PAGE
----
Annapolis Royal, Nova Scotia - Where History Meets Opportunity

Toll Free: 1.877.522.1110

Phone: 902.532.2043

Building Guidelines

Annapolis Royal is a unique Town. It has outstanding history, built heritage, culture and a beautiful natural setting. Most of the Town is included in a National Historic District, which includes about 135 registered heritage buildings. Of these heritage buildings, several are designated as National Historic Sites, while several others have provincial designation, and the remainder are municipally designated. These assets need to be conserved and restored in an appropriate manner, and to be emphasized and included in our marketing and support of the Town. To meet these objectives we need to encourage homeowners to protect these scarce heritage assets.

Definition of a Heritage Building: A building which was constructed prior to 1940.

Definition of a Registered Heritage Building: A Registered heritage building is a structure which has been registered as such at the Registry of Deeds in Lawrencetown.

Role of Planning and Heritage Advisory Committee

All proposed changes to registered heritage buildings must be submitted to the Planning and Heritage Advisory Committee in advance of any work being done. Appropriate application forms are available at the Town Office. If no material change, such as re-shingling with the same kind and colour of roofing, etc., is anticipated, submission to the Planning and Heritage Advisory Committee is not essential. However, the submission of changes to the Committee allows the approval of the HST Rebate application, mentioned in 3 b) below, to proceed more smoothly

Guidelines

The following guidelines are for homeowners, developers, architects, building contractors and real estate agents:

  1. Registered Heritage Buildings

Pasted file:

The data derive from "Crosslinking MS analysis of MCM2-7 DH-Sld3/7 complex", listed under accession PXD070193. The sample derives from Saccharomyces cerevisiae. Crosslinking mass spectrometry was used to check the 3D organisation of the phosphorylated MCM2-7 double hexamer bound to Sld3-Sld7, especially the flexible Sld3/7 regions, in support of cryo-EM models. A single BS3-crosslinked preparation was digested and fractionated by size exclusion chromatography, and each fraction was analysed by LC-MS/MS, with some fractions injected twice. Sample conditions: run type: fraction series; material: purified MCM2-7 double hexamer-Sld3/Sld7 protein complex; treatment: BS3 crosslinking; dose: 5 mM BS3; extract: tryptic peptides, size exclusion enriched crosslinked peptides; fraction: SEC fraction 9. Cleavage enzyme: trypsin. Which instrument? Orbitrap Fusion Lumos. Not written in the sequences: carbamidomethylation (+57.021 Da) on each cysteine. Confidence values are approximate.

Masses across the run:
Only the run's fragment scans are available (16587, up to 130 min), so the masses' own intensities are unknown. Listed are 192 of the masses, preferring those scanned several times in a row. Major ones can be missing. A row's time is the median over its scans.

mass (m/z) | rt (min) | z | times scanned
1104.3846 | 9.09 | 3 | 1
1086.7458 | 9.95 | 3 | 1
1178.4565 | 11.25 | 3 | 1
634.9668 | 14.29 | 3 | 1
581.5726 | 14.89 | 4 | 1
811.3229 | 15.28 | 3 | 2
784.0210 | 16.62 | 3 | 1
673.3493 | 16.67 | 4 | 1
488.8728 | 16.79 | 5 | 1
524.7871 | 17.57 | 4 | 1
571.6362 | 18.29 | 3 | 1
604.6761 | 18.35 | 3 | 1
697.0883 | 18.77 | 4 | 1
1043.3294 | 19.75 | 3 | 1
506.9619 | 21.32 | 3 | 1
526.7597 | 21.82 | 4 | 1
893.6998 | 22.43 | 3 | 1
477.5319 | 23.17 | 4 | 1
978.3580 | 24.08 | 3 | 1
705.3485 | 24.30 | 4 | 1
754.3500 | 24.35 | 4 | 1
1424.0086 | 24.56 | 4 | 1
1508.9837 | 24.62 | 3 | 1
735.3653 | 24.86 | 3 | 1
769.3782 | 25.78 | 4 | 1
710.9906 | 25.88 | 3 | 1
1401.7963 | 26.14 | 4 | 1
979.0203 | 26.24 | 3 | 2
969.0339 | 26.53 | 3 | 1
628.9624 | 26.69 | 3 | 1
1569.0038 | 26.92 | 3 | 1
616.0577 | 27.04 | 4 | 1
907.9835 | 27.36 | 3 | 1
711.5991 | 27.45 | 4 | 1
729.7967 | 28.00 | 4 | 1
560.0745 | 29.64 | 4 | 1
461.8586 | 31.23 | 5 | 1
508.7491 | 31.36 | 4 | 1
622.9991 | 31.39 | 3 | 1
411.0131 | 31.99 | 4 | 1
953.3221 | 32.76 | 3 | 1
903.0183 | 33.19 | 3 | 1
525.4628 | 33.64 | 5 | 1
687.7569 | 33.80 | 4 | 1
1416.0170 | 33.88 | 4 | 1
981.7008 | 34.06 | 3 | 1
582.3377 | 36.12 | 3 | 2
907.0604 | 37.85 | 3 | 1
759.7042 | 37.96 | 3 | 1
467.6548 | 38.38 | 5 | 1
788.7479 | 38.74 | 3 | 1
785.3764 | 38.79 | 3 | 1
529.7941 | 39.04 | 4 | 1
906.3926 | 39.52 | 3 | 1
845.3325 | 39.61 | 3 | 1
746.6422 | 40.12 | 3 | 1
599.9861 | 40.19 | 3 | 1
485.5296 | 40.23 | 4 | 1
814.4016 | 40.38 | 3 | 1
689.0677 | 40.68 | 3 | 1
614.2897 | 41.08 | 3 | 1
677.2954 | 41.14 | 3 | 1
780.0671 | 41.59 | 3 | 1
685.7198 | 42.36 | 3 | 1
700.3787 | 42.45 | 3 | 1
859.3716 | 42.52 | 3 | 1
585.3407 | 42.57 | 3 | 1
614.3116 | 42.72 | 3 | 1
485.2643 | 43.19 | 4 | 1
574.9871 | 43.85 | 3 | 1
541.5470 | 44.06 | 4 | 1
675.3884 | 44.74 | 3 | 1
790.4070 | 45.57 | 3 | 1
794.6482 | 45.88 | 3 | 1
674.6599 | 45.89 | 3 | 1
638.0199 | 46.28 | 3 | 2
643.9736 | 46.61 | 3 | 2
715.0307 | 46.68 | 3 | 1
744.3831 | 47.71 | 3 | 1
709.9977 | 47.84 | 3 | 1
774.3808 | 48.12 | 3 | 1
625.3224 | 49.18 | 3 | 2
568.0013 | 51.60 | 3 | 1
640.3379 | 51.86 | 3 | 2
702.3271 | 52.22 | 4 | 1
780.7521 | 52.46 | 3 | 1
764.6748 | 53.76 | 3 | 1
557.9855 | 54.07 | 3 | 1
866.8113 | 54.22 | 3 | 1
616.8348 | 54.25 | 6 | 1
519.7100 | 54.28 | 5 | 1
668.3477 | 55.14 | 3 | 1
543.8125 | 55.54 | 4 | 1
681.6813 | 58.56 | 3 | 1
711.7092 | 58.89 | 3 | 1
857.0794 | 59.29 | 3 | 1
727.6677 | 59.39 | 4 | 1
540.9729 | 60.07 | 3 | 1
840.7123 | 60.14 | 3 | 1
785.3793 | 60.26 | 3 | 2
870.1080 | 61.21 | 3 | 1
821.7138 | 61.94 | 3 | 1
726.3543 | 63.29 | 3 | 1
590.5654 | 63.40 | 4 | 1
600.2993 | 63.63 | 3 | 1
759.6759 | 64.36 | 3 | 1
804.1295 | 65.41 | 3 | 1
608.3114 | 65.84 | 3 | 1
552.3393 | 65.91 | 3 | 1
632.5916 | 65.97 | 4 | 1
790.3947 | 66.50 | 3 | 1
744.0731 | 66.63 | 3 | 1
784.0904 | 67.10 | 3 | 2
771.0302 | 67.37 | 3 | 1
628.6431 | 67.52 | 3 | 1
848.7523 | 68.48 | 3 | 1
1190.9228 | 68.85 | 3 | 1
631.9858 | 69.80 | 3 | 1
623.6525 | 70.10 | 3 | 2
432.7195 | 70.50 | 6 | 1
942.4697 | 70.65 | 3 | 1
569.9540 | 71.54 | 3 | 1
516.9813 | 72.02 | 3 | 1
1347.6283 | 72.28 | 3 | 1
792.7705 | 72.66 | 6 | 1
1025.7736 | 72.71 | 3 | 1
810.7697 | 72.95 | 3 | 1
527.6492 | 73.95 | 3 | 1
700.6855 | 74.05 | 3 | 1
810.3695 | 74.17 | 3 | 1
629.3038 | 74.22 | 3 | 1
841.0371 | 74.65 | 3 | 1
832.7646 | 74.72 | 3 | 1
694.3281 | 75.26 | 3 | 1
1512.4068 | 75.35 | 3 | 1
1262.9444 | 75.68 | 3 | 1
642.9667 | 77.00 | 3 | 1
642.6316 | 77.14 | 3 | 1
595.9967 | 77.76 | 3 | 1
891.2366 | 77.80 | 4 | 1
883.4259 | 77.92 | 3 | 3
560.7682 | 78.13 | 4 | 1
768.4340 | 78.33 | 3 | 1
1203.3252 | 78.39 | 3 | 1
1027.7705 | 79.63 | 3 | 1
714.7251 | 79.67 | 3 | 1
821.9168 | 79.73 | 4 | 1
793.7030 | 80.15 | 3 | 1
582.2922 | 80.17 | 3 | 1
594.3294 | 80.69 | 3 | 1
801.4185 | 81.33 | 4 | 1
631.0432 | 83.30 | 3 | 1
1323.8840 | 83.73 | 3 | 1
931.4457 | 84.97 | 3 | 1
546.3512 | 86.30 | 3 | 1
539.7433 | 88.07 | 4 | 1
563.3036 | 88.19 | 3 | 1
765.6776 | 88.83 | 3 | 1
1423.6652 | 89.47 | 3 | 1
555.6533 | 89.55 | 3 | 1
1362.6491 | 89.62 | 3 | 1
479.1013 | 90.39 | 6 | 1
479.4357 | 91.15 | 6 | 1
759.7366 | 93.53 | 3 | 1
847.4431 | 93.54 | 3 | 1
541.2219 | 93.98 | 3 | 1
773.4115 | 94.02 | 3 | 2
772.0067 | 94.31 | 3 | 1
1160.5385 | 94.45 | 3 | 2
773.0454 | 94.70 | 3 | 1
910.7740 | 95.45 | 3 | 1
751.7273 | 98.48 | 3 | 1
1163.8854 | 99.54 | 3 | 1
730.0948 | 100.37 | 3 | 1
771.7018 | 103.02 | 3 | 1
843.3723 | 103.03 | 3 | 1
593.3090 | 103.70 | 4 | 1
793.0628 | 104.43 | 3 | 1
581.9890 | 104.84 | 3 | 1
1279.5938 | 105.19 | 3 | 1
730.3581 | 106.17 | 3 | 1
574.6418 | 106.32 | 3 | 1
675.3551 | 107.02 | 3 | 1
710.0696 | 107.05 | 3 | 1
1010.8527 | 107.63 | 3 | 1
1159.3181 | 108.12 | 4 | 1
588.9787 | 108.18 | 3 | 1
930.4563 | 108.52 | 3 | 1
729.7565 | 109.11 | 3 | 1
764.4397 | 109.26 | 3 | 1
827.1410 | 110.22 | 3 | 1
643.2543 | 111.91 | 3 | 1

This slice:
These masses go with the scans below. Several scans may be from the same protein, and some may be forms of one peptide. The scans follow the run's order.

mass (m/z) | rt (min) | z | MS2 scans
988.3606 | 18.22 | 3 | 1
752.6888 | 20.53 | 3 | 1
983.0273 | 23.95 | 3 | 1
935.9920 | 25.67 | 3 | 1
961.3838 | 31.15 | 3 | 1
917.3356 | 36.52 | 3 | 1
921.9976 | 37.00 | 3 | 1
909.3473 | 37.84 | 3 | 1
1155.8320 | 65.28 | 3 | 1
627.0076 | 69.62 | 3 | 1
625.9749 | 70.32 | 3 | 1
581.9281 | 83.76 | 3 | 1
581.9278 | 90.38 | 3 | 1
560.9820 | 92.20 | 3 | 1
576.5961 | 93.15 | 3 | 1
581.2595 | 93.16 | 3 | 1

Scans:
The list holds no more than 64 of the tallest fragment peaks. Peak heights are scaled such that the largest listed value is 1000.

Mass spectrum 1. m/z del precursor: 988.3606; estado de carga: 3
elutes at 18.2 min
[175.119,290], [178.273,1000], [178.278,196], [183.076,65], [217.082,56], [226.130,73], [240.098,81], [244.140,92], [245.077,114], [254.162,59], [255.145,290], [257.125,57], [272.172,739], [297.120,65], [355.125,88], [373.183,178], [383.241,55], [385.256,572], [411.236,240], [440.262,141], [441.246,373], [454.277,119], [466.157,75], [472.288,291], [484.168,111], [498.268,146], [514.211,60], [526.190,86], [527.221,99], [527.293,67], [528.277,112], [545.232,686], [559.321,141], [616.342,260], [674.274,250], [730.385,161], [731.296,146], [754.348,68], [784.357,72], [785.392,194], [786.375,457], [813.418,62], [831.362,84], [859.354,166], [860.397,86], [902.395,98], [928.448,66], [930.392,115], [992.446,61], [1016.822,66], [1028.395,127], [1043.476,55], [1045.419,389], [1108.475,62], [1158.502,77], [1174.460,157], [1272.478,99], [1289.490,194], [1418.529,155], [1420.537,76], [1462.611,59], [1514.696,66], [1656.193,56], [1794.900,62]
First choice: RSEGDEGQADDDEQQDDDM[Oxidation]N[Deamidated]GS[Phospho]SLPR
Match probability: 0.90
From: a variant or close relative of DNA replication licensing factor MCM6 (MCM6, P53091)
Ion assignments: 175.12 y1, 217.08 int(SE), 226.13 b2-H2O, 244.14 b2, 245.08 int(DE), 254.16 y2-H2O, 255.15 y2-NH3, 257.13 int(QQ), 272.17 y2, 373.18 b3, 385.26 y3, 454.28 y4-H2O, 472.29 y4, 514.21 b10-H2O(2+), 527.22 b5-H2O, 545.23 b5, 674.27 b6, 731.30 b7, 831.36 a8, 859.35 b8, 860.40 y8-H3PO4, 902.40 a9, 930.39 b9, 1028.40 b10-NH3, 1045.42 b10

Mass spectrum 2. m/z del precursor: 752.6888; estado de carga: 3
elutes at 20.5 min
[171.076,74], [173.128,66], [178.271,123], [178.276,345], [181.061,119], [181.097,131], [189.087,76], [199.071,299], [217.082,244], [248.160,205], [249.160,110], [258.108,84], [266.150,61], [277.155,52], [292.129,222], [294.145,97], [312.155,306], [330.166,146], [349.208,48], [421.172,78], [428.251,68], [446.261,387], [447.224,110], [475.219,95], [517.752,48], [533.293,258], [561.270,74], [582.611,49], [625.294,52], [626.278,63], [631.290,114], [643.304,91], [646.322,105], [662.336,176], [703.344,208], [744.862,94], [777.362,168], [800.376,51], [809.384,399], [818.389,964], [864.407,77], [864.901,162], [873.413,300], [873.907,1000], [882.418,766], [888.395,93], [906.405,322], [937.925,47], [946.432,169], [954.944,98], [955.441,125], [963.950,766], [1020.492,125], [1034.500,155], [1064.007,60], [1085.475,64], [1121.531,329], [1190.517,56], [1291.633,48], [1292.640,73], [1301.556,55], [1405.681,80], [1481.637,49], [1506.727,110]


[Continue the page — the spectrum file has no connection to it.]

Type of Work Preferred Approach
    Exterior Building Materials Generally traditional materials, such as wood, brick, stone, etc.
    Doors & storm doors wood
    Garage Doors wood
    Roofing wood shingles, shakes, slate, etc.(asphalt shingles are an acceptable alternative)
    Windows & storms wood(Aluminum storms with baked enamel coating are an acceptable alternative)
    Colours traditional
    Fences Wood, wrought iron, etc.
    Signage Wood, wrought iron, etc.
  2. While these are the preferred approaches, the Planning and Heritage Advisory Committee may be
    willing to consider other options in certain cases and invites open dialogue from owners who have
    different needs for their properties.
  3. All other Buildings, Including New and Existing Construction
    Traditional designs using traditional materials should be continued, so that the essential character of the Town will be maintained. Sinclair Mews and the Robert Hall Funeral Home are examples of good architecture that fits within the historic buildings of Annapolis Royal. The Liquor Store and the Post Office are examples of architecture more suited to less historic Towns.
  4. Provincial Government Assistance for Registered Heritage Properties
    Provincial government assistance for registered heritage properties may be available through the Department of Communities, Culture and Heritage. For more information, please click here.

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